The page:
Affymetrix to Acquire USB Corporation
News Dec 20, 2007
Affymetrix Inc. has announced that it has entered into a definitive agreement to acquire USB Corporation, a privately held Cleveland, Ohio-based company that develops, manufactures and markets an extensive line of molecular biology and biochemical reagent products.
The acquisition will enable Affymetrix to accelerate the development and commercialization of new genetic analysis solutions and increase the value of its current product portfolio.
Under the terms of the agreement, Affymetrix will pay approximately $75 million in cash to acquire USB. The transaction is expected to close in the first quarter of 2008, subject to customary closing conditions and regulatory approvals.
"The integration of USB's biochemical reagents with Affymetrix' current and future products will greatly accelerate our ability to develop and commercialize more complete customer solutions," said Kevin King, president of Affymetrix.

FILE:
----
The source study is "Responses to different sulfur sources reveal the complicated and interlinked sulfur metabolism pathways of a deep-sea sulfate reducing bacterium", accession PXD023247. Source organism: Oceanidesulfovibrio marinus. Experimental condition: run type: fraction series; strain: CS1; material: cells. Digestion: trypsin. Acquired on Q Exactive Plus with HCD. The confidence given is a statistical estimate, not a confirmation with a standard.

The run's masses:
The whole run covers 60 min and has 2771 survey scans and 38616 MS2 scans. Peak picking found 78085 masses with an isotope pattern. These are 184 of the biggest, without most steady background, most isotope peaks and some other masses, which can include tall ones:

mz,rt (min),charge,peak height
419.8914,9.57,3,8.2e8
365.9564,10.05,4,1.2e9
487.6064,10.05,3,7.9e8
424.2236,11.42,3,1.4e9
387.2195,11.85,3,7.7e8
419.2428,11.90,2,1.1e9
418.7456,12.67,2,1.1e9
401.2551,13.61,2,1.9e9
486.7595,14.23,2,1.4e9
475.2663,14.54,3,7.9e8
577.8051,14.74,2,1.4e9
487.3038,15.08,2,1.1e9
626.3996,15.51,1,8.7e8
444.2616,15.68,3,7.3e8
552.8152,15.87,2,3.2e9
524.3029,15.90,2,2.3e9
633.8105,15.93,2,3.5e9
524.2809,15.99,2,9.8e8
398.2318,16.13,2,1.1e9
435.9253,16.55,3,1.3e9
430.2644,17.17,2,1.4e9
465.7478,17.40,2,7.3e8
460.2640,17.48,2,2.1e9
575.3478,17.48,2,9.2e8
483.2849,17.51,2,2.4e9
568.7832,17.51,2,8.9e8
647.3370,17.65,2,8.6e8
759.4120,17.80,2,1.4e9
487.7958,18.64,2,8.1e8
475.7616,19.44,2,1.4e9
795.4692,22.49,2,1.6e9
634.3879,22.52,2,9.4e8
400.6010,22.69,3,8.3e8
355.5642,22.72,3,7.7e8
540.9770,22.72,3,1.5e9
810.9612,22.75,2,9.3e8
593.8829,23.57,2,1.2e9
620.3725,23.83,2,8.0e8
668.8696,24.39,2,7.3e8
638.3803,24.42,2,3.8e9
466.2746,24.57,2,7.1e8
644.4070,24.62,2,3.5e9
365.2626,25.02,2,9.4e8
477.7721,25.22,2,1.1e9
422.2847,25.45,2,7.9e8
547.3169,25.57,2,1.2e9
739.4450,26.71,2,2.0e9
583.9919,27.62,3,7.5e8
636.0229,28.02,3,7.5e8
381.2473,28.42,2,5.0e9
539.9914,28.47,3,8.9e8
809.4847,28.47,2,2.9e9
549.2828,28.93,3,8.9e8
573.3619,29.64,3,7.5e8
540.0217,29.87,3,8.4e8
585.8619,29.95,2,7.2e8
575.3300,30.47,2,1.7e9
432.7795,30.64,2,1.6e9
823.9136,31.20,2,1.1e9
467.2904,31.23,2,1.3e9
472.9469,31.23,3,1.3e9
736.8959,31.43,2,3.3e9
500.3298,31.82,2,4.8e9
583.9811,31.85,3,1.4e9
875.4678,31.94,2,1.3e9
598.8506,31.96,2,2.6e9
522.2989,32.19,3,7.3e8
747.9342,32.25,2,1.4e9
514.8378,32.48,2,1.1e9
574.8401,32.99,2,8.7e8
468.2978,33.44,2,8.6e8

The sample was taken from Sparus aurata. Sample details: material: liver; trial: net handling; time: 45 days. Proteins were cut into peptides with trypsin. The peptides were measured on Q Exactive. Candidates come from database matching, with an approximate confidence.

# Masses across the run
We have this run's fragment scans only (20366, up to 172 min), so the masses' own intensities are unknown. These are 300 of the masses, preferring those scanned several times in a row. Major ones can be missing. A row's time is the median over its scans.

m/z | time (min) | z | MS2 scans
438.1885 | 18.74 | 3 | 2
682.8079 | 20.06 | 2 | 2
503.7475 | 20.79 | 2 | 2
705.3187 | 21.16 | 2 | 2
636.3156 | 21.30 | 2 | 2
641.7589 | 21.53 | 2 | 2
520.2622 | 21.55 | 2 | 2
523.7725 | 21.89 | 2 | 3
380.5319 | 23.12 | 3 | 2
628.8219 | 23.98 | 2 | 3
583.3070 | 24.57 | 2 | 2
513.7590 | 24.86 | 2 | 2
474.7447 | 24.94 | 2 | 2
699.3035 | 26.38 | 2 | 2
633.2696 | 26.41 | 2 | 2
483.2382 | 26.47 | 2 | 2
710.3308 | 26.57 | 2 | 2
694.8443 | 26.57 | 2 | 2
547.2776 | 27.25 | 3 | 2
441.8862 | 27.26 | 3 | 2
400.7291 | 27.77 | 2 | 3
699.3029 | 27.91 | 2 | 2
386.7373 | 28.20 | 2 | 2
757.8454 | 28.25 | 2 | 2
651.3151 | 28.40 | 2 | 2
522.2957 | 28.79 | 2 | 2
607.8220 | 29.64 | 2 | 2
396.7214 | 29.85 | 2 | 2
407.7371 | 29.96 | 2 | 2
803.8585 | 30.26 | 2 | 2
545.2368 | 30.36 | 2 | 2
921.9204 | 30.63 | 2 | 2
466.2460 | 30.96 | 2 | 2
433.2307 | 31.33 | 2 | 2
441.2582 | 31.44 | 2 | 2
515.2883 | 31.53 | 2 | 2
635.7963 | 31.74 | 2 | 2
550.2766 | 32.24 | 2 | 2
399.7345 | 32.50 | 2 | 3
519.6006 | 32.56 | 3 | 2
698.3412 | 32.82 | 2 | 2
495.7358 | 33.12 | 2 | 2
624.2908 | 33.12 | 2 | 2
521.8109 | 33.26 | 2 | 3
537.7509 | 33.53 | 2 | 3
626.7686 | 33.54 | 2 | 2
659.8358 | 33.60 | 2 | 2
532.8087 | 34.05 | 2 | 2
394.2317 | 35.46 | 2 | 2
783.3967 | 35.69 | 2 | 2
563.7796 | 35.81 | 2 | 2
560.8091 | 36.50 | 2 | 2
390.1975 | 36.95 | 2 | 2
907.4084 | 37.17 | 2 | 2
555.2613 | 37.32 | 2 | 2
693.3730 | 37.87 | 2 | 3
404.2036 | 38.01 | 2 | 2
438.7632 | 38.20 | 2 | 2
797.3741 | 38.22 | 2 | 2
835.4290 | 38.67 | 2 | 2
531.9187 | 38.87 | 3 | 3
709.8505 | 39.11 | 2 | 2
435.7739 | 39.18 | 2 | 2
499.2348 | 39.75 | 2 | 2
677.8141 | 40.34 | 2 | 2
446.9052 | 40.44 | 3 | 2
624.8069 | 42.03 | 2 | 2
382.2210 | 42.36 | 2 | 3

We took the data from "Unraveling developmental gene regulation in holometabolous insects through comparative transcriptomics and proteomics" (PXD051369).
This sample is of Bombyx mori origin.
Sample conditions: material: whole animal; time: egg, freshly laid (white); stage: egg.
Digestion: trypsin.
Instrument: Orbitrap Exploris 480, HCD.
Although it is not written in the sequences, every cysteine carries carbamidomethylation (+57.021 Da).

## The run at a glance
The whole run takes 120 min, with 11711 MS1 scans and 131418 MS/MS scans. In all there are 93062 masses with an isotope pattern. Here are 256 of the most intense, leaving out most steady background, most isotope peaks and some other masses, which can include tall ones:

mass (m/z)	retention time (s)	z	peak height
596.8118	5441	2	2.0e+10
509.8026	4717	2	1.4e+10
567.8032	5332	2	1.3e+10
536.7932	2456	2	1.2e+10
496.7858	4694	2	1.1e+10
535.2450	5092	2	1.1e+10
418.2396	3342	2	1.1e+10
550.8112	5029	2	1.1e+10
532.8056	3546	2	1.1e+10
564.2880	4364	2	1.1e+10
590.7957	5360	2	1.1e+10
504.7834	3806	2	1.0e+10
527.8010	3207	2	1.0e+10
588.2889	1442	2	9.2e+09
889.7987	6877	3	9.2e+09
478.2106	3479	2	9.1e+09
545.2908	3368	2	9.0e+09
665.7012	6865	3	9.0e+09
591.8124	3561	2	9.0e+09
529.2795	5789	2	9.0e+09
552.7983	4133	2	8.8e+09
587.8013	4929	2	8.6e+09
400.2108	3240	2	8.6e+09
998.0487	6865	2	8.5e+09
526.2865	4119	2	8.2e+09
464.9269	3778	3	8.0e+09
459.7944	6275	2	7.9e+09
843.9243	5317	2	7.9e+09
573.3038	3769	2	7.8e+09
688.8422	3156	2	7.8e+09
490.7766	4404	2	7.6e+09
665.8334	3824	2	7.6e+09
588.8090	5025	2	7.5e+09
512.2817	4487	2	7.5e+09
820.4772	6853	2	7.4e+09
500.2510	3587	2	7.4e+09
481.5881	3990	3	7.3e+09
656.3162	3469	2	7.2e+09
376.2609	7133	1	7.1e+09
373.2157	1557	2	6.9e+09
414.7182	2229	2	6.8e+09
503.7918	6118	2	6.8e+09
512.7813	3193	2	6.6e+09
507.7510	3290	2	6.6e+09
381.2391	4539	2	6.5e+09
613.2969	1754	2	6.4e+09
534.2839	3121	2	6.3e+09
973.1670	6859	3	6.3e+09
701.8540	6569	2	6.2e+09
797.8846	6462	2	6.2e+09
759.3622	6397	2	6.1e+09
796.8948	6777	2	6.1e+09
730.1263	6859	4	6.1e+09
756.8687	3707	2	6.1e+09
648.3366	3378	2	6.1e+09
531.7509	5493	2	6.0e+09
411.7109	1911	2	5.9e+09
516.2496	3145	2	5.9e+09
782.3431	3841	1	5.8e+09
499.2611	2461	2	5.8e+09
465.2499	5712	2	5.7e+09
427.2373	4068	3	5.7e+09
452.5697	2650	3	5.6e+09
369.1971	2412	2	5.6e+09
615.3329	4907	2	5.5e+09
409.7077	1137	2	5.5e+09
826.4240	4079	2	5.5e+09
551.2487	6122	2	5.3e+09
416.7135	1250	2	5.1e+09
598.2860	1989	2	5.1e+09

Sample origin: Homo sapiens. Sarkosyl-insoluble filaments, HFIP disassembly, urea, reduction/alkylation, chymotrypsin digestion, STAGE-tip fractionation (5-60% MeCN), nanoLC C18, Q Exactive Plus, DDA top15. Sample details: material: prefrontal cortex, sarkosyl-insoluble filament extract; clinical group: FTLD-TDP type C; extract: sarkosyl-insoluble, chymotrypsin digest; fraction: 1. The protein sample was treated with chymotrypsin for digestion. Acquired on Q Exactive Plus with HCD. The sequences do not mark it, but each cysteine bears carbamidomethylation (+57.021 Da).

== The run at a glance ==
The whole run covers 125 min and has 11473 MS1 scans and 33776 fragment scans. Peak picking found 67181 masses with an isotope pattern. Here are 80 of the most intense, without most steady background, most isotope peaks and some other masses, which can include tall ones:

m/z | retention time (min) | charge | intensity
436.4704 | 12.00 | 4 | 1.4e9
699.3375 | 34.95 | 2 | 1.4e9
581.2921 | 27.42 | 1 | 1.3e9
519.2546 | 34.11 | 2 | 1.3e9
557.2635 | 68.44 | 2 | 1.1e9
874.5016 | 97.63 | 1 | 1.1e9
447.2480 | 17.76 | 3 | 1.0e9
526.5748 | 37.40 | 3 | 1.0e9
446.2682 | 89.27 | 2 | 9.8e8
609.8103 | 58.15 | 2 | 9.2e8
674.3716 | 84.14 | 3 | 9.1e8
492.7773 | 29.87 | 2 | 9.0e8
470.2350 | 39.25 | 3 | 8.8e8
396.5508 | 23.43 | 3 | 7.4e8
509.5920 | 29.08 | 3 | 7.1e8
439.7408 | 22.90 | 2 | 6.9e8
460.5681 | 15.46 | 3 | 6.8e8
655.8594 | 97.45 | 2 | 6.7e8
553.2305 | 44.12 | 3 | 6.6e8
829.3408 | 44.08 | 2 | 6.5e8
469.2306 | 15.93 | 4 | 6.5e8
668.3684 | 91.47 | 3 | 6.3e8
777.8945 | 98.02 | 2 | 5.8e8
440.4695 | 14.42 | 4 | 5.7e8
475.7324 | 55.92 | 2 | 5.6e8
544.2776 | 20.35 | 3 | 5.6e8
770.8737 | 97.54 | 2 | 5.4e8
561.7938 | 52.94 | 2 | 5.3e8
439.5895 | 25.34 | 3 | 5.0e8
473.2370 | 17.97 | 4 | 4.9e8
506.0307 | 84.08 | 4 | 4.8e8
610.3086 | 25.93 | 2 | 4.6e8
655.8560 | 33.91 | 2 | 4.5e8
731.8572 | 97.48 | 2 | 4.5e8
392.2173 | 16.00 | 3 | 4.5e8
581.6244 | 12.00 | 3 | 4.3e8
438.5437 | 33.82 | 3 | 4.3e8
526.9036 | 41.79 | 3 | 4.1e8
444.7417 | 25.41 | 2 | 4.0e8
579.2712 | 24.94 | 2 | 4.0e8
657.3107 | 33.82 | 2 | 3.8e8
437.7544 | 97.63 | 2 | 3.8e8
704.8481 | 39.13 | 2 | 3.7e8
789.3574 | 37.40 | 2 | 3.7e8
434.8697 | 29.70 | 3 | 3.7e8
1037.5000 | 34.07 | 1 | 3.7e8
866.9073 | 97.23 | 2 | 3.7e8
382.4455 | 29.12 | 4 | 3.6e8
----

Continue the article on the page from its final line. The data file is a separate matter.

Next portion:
"USB is a recognized leader in the life sciences industry with strong brand equity and established manufacturing capabilities. This acquisition is a strategic fit for Affymetrix' growth strategy and we expect it to be modestly accretive to our 2008 earnings per share, before anticipated charges relating to the transaction," he continued.
"Affymetrix is a pioneer in the life science research market that continues to set the standard in genetic analysis by successfully commercializing its innovations," said Mike Lachman, CEO and president of USB. "The USB and Affymetrix combination drives higher customer value today and opens the door to new and emerging market opportunities for tomorrow."
As genome editing technologies advance toward clinical therapies, they are raising hopes of a completely new way to treat disease. However, challenges need to be addressed before potential treatments can be widely used in patients. To tackle these challenges, the National Institutes of Health has launched the Somatic Cell Genome Editing program, which has awarded multiple grants including more than $3.6 million to assess the safety of genome editing in human cells and tissues.